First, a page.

Shedding light on fuel poverty
When the energy price cap rises in April 2022, energy bills for millions of us will inevitably increase. For most, this will cause us to tighten the purse strings, but it also likely to force a significant amount of the population into fuel poverty.
In its simplest form, people in fuel poverty cannot afford to keep their homes warm at a reasonable cost. Towards the end of last year, fuel poverty was estimated to impact over 3 million UK households, and it will only continue to rise this year. The consequences are not just discomfort; for many, fuel poverty can be deadly.
Living in the cold and damp can exacerbate pre-existing health conditions such as those affecting the respiratory and circulatory systems. Charity Scope has said that households with someone with a long-term illness or a disability are 50% more likely to be living in fuel poverty.
But why have so many people fallen into fuel poverty? In 2021, over 11 million people were furloughed due to the coronavirus pandemic, which resulted in many households living on just 80% of their regular wages. Losing 20% of their income had a significant impact on many working-class households, pushing them below the poverty line. They may have been unable keep the lights on or have to make the impossible choice between eating and heating.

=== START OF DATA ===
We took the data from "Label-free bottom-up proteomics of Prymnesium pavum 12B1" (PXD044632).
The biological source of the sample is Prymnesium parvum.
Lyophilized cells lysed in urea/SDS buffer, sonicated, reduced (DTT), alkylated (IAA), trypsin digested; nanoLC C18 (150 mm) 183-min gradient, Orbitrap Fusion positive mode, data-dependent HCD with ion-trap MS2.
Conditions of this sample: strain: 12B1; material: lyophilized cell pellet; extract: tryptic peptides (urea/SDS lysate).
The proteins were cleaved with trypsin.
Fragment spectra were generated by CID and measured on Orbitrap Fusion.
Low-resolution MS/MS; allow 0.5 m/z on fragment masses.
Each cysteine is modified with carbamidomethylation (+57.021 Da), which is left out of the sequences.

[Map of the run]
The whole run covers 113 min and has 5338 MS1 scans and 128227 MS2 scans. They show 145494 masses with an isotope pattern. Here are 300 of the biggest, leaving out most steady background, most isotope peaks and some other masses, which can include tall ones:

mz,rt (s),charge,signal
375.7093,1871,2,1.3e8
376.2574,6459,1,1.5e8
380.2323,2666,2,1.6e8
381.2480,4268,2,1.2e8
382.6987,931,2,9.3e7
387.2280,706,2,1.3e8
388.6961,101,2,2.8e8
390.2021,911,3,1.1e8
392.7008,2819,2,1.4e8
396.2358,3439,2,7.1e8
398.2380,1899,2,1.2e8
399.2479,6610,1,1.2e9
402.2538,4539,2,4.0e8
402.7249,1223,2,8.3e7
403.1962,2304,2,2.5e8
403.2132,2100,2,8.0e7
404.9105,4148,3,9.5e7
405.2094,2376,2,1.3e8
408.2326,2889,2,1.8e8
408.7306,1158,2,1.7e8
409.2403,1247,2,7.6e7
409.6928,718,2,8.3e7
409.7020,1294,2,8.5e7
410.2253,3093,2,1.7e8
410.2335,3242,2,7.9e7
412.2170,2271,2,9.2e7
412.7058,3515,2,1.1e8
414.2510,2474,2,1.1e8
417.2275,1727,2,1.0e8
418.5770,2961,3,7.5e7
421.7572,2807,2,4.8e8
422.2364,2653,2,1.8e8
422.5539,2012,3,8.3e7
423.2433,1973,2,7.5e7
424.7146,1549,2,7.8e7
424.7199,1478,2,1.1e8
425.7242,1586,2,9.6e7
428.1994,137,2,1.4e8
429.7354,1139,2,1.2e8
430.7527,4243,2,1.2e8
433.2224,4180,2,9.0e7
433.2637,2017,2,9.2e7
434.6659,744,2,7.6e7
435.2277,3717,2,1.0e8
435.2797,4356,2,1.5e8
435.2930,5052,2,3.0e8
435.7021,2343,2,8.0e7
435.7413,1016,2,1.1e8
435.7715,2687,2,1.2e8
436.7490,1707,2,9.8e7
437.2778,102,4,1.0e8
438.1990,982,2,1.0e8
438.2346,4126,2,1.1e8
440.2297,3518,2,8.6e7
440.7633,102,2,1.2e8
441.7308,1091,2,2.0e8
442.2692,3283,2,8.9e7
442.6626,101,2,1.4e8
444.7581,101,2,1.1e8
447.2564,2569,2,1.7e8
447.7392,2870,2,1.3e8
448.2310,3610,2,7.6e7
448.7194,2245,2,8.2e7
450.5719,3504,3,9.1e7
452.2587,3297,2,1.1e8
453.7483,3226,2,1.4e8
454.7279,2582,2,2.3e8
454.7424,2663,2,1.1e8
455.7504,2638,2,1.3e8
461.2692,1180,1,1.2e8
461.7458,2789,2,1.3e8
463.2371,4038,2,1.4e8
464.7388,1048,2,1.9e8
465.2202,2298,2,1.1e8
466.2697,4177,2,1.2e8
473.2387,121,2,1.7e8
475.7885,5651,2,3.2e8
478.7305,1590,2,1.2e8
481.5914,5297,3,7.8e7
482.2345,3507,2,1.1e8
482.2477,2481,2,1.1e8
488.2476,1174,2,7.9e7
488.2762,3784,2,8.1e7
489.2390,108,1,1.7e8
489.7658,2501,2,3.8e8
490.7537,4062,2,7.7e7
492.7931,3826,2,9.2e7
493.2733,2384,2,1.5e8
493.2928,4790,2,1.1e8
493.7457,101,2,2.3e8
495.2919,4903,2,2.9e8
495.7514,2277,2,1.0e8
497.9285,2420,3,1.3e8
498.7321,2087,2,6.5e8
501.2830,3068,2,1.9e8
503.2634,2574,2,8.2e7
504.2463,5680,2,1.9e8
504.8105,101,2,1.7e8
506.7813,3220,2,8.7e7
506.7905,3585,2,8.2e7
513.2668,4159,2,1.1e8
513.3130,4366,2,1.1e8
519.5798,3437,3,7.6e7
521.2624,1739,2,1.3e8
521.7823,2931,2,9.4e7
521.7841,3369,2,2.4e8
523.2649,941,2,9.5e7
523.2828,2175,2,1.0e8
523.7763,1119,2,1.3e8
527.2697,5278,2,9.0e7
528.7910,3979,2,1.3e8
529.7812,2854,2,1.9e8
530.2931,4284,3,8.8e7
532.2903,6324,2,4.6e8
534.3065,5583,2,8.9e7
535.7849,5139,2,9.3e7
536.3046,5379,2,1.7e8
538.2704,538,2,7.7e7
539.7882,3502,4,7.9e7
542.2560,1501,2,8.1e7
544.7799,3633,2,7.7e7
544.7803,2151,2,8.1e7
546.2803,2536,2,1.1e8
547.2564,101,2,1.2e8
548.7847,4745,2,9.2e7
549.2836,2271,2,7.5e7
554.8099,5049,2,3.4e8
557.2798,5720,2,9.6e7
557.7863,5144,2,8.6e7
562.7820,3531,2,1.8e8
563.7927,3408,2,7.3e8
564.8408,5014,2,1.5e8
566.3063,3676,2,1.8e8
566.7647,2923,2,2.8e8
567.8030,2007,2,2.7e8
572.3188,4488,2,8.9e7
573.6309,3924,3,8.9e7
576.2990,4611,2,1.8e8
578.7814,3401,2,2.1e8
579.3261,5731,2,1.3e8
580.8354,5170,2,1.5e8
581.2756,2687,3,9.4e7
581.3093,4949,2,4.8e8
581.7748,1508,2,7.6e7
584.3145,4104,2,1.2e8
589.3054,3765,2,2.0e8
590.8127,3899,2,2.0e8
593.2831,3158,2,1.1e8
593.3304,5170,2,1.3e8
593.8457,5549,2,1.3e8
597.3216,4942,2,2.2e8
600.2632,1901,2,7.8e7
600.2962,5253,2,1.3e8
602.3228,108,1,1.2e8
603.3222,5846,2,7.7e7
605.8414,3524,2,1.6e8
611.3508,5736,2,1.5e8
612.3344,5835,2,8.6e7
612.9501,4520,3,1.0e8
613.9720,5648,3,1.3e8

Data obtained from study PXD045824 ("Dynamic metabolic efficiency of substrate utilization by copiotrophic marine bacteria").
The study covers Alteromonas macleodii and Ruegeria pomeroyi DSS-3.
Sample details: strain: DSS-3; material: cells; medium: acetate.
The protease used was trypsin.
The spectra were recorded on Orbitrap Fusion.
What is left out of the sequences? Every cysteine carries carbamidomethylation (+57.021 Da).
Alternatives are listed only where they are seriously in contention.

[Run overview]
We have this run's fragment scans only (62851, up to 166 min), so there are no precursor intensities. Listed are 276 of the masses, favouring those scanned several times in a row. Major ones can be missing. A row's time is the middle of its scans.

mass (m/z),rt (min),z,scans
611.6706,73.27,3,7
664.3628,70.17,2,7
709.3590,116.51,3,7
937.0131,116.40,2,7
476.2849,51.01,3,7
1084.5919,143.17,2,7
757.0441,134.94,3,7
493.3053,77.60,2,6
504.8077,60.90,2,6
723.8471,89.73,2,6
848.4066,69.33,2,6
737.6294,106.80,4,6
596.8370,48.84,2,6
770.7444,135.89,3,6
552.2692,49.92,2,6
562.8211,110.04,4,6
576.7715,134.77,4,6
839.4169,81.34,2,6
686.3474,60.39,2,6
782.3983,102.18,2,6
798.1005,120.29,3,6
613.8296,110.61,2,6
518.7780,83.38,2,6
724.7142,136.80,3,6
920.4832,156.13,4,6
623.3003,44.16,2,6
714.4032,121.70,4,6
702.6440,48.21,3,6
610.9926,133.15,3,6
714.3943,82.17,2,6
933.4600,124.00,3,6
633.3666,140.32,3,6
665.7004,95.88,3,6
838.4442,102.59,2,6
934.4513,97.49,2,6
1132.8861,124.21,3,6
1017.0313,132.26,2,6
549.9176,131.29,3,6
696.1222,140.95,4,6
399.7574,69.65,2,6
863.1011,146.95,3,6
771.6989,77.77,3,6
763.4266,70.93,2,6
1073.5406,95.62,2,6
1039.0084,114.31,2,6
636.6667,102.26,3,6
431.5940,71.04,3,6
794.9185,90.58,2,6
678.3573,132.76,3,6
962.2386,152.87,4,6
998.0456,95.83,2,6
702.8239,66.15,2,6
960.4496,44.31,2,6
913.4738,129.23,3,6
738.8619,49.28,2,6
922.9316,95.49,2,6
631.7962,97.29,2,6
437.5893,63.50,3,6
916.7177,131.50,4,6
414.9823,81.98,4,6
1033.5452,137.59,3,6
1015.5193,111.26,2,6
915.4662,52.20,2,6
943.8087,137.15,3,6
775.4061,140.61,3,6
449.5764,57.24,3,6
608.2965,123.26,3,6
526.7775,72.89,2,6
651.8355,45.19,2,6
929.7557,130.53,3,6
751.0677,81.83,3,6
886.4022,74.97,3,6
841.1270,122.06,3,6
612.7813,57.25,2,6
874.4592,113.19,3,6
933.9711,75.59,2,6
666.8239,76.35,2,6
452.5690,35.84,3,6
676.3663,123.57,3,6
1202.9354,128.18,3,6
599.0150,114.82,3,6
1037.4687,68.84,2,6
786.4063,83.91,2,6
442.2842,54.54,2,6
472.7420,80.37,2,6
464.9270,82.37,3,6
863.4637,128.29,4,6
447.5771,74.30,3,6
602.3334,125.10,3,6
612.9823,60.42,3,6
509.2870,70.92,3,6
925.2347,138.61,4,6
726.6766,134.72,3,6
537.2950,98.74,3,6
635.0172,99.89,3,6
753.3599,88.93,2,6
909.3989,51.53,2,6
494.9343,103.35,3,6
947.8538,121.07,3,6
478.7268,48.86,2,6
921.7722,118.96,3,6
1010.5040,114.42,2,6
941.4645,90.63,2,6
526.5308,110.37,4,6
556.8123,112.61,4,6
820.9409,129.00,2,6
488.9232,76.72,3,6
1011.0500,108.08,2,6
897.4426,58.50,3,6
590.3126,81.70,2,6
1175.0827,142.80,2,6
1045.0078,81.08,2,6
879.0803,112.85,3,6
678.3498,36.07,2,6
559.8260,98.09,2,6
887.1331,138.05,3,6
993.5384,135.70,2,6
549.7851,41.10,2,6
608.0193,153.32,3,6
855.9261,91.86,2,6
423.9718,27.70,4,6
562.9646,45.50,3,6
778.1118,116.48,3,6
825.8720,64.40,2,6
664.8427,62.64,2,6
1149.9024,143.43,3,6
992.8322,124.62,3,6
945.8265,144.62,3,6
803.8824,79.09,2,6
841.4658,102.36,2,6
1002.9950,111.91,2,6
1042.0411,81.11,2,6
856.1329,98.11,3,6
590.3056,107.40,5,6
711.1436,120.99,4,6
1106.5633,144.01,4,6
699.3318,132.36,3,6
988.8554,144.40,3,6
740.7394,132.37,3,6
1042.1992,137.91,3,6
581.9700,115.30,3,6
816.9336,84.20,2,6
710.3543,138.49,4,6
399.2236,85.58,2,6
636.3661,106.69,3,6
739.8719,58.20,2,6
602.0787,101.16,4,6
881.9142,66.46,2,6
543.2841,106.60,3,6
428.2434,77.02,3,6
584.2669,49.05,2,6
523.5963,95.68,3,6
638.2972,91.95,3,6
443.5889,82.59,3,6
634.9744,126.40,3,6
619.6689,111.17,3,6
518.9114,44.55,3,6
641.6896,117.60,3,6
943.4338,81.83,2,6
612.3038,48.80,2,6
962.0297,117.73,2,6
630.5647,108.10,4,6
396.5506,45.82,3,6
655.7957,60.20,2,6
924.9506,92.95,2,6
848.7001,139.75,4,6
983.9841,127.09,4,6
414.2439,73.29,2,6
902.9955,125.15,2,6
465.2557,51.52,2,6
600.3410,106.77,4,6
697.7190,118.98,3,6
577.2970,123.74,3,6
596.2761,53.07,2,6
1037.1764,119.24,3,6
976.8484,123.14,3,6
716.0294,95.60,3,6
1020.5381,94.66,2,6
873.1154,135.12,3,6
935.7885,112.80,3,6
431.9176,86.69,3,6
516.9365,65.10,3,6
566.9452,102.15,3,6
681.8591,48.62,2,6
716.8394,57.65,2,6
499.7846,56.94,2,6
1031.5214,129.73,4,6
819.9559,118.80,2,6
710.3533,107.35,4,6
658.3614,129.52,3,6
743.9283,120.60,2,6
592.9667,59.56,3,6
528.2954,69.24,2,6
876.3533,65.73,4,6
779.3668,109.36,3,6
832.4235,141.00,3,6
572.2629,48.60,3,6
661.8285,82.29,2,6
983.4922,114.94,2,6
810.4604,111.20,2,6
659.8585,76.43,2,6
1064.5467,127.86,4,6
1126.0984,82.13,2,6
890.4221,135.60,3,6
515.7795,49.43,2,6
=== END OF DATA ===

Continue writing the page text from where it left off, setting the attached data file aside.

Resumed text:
Not only did UK residents have to deal with a decrease in income, but many also suffered due to the removal of the Universal Credit uplift in October 2021. The cutting of £20 a week has meant some are unable to pay their rent or mortgage, or buy food, as prices increase and bills rise.
The collapses of energy companies and increasing costs are placing a very real financial burden on every household in the country. In a letter to the Prime Minister and the Chancellor, charities come together to call for urgent action to tackle the energy bill crisis we are all facing. They estimate that fuel poverty could increase by 50% to 6 million households across the UK, prompting fears that even more families will have to choose between keeping warm or filling their children’s bellies.
While looming price increases are an extraordinary hurdle to overcome, some actions can be taken to make your home as energy efficient as possible to try and save some pennies:
Ensure your home is insulated
Change your lightbulbs to energy-efficient LED bulbs
Turn appliances off when you not using
Look at the energy rating of new appliances
Close your doors to keep heat in rooms
Wash your clothes at 30° rather than 40°
If you want to lend your to those affected by fuel poverty, you can do so by donating to charities supporting them through the Toucan app. You can make a one-off donation or regular monthly contributions, as and when you can afford to.